John and I recently read a good beekeeping book, Confessions of a Bad Beekeeper, by Bill Turnbill. In it, Bill shares many things he learned from mistakes, such as not closing up every little flap on his beesuit and, as a result, getting stung by a bee inside his veil. I thought of him as I very carefully zipped my suit closed. I thought of him again as John and I assessed “what we learned today.”
When you prep the hive for harvest, go prepared to deal with burr comb. We had nothing with us to put it in. John didn’t want to plop it on the ground because the scent of all that honey might instigate robbing. Plus, we wanted to taste the honey. So, I had to run back up to the house to get a container with lid. Meanwhile the hive was open with the scent of honey wafting around the bee yard.
He’s smokin’! But he forgot to bring the entrance reducers.
Also, if you plan to put entrance reducers on, you should actually bring them with you. This time John ran back to the house while I stood in the bee yard with a plastic container full of beeswax and live bees. As bees made their way to the top, I would shoo them off and away. Many, though, were trapped in layers of dripping wax. I could almost hear them calling to their comrades: ” I’m trapped! Help! Get the jaws of life and get me out of here!” Others, alas, were doomed, drowned at the bottom of the container in a puddle of honey. I was so fascinated watching them that I didn’t even take pictures.
Nailing the bee escapes in place
It would be a good idea to have extra honey box lids with the bee escapes already attached. John thought the bee escapes would just fit over the exit but they had to be nailed tight. It was awkward trying to hammer a tiny nail with a hive tool while wearing gloves, so John took off a glove to hold the nail while banging on the honey box with his hive tool. I can’t think of a better way to get someone angry with me than banging on their house before stealing their stuff. He did not get stung, though.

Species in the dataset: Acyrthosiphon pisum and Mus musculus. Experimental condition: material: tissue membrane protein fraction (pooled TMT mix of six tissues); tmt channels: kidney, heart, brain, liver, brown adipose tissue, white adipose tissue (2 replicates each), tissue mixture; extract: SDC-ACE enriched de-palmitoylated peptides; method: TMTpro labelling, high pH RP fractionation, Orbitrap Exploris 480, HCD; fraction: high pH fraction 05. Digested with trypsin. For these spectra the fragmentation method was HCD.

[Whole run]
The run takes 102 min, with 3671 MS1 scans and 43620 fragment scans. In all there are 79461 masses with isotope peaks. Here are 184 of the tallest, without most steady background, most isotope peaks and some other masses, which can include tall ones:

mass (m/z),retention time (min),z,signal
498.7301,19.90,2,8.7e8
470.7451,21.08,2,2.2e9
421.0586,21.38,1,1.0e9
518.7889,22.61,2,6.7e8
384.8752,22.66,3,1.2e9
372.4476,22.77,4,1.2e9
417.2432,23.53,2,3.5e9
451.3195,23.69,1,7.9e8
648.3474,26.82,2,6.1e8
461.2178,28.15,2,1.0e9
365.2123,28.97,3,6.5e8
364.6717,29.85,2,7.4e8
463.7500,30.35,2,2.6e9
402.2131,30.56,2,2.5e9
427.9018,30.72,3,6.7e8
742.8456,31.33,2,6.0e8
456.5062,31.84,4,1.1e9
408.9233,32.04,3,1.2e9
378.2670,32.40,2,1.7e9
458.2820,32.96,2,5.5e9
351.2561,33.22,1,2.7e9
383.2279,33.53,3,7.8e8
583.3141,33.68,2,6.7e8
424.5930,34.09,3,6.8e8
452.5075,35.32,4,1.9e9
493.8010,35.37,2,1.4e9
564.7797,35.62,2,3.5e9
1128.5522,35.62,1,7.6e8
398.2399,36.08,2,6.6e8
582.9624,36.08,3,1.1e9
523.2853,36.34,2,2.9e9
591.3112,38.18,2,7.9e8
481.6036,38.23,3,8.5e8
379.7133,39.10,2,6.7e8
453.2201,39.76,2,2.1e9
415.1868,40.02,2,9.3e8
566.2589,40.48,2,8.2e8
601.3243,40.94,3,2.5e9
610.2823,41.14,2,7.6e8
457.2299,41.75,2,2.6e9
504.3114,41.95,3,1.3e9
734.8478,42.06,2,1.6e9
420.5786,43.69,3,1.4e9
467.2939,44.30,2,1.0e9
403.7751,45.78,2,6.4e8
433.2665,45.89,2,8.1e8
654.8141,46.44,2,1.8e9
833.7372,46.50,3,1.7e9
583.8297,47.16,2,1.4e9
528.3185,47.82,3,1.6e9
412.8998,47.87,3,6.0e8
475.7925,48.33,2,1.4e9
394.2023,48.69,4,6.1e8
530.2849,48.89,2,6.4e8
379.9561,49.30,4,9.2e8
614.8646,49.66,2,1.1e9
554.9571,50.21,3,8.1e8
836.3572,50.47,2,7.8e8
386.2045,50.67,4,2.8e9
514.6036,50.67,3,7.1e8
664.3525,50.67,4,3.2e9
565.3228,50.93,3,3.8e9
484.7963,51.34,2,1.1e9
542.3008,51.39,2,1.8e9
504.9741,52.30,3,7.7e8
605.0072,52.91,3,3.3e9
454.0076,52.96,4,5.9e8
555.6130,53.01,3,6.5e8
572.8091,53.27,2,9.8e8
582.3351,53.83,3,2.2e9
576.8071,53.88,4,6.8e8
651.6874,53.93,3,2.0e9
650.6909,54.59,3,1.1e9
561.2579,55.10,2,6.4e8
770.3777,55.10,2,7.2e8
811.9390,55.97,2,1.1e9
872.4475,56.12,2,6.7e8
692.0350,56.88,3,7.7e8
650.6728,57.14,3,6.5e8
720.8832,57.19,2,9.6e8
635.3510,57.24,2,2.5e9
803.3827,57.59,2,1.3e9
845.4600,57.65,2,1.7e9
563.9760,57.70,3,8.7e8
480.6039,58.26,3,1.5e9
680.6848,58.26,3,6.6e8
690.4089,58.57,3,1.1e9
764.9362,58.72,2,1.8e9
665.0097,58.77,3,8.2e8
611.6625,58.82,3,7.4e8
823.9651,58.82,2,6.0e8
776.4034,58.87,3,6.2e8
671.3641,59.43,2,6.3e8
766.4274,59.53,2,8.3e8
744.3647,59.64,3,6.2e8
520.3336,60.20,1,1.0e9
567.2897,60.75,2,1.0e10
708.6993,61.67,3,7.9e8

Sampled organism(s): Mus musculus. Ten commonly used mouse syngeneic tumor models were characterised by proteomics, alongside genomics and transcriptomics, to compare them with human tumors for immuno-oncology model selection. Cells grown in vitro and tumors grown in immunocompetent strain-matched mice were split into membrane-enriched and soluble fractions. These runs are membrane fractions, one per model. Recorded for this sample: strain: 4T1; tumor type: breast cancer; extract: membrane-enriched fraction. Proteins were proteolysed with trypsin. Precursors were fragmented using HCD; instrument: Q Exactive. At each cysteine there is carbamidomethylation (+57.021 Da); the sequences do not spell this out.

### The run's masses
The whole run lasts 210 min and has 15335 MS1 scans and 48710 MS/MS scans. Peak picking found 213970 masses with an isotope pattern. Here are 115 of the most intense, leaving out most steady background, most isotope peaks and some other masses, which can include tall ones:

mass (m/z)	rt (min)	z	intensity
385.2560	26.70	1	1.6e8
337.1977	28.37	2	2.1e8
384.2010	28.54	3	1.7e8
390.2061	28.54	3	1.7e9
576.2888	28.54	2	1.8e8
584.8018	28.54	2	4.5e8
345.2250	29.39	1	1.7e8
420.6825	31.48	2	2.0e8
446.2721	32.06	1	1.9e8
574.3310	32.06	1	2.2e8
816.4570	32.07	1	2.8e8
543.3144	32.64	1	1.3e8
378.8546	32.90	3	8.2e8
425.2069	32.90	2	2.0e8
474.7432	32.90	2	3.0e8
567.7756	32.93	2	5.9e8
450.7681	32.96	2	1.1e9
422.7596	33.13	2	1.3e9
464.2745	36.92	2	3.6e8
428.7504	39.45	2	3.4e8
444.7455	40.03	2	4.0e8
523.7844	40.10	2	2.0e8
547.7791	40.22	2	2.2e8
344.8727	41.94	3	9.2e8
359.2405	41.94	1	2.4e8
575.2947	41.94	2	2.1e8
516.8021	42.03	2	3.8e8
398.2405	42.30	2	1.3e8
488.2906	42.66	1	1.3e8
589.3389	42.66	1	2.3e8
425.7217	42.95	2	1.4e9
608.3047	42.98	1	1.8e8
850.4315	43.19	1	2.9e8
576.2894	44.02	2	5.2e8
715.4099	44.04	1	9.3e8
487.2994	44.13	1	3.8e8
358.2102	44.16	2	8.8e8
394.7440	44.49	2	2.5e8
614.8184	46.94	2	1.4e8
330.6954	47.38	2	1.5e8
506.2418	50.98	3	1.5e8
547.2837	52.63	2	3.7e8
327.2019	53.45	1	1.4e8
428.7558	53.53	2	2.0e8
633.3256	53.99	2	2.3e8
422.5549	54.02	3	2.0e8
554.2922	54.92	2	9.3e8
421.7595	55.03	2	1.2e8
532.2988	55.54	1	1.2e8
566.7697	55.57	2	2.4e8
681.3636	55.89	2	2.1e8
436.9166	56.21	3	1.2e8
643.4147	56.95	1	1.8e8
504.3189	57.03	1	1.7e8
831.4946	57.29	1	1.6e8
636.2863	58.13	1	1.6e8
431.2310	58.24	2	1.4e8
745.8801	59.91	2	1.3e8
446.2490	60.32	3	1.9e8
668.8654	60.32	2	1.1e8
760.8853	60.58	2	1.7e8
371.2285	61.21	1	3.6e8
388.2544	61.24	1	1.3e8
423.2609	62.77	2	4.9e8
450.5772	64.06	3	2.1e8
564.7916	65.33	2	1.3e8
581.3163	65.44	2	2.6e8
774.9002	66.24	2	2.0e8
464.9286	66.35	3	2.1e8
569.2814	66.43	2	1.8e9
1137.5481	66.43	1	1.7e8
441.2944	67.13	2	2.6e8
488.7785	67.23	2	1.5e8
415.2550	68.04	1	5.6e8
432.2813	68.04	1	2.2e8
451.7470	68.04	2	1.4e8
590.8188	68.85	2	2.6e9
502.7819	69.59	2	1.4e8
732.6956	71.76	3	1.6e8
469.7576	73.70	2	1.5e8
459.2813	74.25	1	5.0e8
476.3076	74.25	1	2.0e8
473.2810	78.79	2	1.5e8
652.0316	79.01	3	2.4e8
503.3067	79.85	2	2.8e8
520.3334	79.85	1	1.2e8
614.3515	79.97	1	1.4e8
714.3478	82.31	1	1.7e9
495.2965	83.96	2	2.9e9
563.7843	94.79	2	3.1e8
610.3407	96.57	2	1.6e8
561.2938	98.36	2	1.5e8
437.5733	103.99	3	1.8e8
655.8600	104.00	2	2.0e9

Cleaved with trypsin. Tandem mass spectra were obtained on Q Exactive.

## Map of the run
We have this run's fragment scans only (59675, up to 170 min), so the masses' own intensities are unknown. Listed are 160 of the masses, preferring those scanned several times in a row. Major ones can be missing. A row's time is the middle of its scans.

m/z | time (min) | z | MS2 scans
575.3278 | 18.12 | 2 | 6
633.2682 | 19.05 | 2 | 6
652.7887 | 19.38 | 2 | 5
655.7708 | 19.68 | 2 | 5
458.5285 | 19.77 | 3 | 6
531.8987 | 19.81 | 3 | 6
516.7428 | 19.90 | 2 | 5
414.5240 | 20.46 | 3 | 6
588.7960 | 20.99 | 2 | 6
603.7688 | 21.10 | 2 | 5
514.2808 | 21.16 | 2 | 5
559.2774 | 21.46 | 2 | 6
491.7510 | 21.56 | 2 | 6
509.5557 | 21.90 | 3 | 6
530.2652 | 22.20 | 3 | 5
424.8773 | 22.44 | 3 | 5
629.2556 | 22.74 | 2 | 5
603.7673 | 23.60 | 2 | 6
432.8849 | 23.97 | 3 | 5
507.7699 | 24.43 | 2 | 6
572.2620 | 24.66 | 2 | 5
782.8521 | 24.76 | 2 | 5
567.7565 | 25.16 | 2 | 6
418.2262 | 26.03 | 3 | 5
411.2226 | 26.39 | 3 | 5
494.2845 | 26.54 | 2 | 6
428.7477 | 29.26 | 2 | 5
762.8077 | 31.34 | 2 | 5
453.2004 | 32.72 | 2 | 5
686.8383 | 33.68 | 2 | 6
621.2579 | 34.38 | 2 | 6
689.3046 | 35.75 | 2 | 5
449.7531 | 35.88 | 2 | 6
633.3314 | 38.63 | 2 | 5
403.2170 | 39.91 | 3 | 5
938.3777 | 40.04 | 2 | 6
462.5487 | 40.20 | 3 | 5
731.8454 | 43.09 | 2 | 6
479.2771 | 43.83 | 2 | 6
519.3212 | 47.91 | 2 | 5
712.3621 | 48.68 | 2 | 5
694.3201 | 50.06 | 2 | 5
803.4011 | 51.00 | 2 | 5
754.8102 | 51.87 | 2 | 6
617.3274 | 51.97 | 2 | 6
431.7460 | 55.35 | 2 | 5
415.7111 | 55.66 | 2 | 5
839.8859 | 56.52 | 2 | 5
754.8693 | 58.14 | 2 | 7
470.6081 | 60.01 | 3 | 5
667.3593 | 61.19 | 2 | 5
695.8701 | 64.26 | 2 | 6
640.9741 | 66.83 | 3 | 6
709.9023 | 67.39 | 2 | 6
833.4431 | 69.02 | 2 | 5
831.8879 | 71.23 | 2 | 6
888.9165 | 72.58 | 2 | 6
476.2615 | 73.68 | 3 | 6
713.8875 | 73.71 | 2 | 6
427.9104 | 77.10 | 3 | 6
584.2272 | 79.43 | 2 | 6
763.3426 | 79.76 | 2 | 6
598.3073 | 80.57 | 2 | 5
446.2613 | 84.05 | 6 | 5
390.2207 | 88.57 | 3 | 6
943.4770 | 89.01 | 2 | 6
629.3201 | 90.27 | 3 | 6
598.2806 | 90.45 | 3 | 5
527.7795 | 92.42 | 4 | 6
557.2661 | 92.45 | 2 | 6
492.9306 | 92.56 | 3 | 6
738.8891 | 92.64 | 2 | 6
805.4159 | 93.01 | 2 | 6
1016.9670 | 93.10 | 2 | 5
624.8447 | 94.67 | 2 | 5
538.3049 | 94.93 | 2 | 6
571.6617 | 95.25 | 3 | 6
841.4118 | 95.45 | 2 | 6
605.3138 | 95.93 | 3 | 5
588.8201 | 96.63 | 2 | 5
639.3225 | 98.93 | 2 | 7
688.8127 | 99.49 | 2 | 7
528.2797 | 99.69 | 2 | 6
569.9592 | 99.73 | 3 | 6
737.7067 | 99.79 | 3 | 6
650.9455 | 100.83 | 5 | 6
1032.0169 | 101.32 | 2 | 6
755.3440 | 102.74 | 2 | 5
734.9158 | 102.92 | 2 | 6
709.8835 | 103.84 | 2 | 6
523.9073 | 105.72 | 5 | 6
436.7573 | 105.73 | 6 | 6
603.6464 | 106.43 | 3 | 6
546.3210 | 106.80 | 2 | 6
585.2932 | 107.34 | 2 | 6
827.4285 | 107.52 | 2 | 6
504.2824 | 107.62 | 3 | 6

Bees entering and exiting the honey box.
With the bee escape in place, bees can exit the honey box but must re-enter the hive through the front entrance. This should make it easier for us to take the honey–there won’t be so many bees in the honey box.
We learned that Hive D is lazy. Even with the addition of a honey box to get them moving, the honey box was quite clean.
The orange stuff is propolis.
Hive A makes the most propolis. Propolis is like bee caulk. They use it to seal the hive. They did a fine job filling their honey box, after a slow start which necessitated requeening the hive.
Hive C did a great job filling their honey. They are a new hive, like Hive D, but they are producing better.
One of many full frames
Hive B, going gangbusters since the first sign of spring, has filled the better part of two honey boxes. Way to go, Hive B.
So, on a positive note, we learned that we have four honey boxes pretty much full of honey. Woo hoo! This looks to be our biggest harvest yet.
Straining the burr comb for a pre-harvest snack. Yes, the dead bees are in there. That’s why we’re straining it!
The honey is a beautiful golden color with hints of tulip poplar and other florals. Not as strong in flavor as our wonderfully pungent first harvest, it has more presence than our last harvest, which was light and delicate.
Preview of this year’s honey!
Saturday, weather permitting, is harvest day. It’s time to order more jars.
We’re having a rough year with the bees. First off, we lost all four hives over the winter. Then, after ordering replacements, three of the queens did not take and John had to order three new queens. Things were off to a slow start this spring.
Last week we went on vacation. Before we left, John checked on his bees. Hive #1 was doing fine. Hive #2 was thriving and had a honey box on it. Hives #3 and #4 were on the weak side. Upon returning, John checked the hives. Hive #1 was doing well. Hive #2 continued to thrive. Hive #4 was doing fine. But Hive #3 was completely empty. Completely empty. Cleaned out and ready for new tenants empty. Might as well put a sign out front, “Hive for rent.”
Where did they go?
Two theories. One theory is that they swarmed. If they swarmed at the beginning of our vacation, they are long gone. The problem with this theory is that the hive was new and not particularly strong. We were not expecting much, if any, honey from them. They didn’t even have a honey box on the hive. So why would they swarm? They were still in growth mode. And why is the hive completely cleaned out? Bees gorge on the honey when they leave; however, a swarm is to add a new colony. Half the old one should be left in the hive to raise a new queen.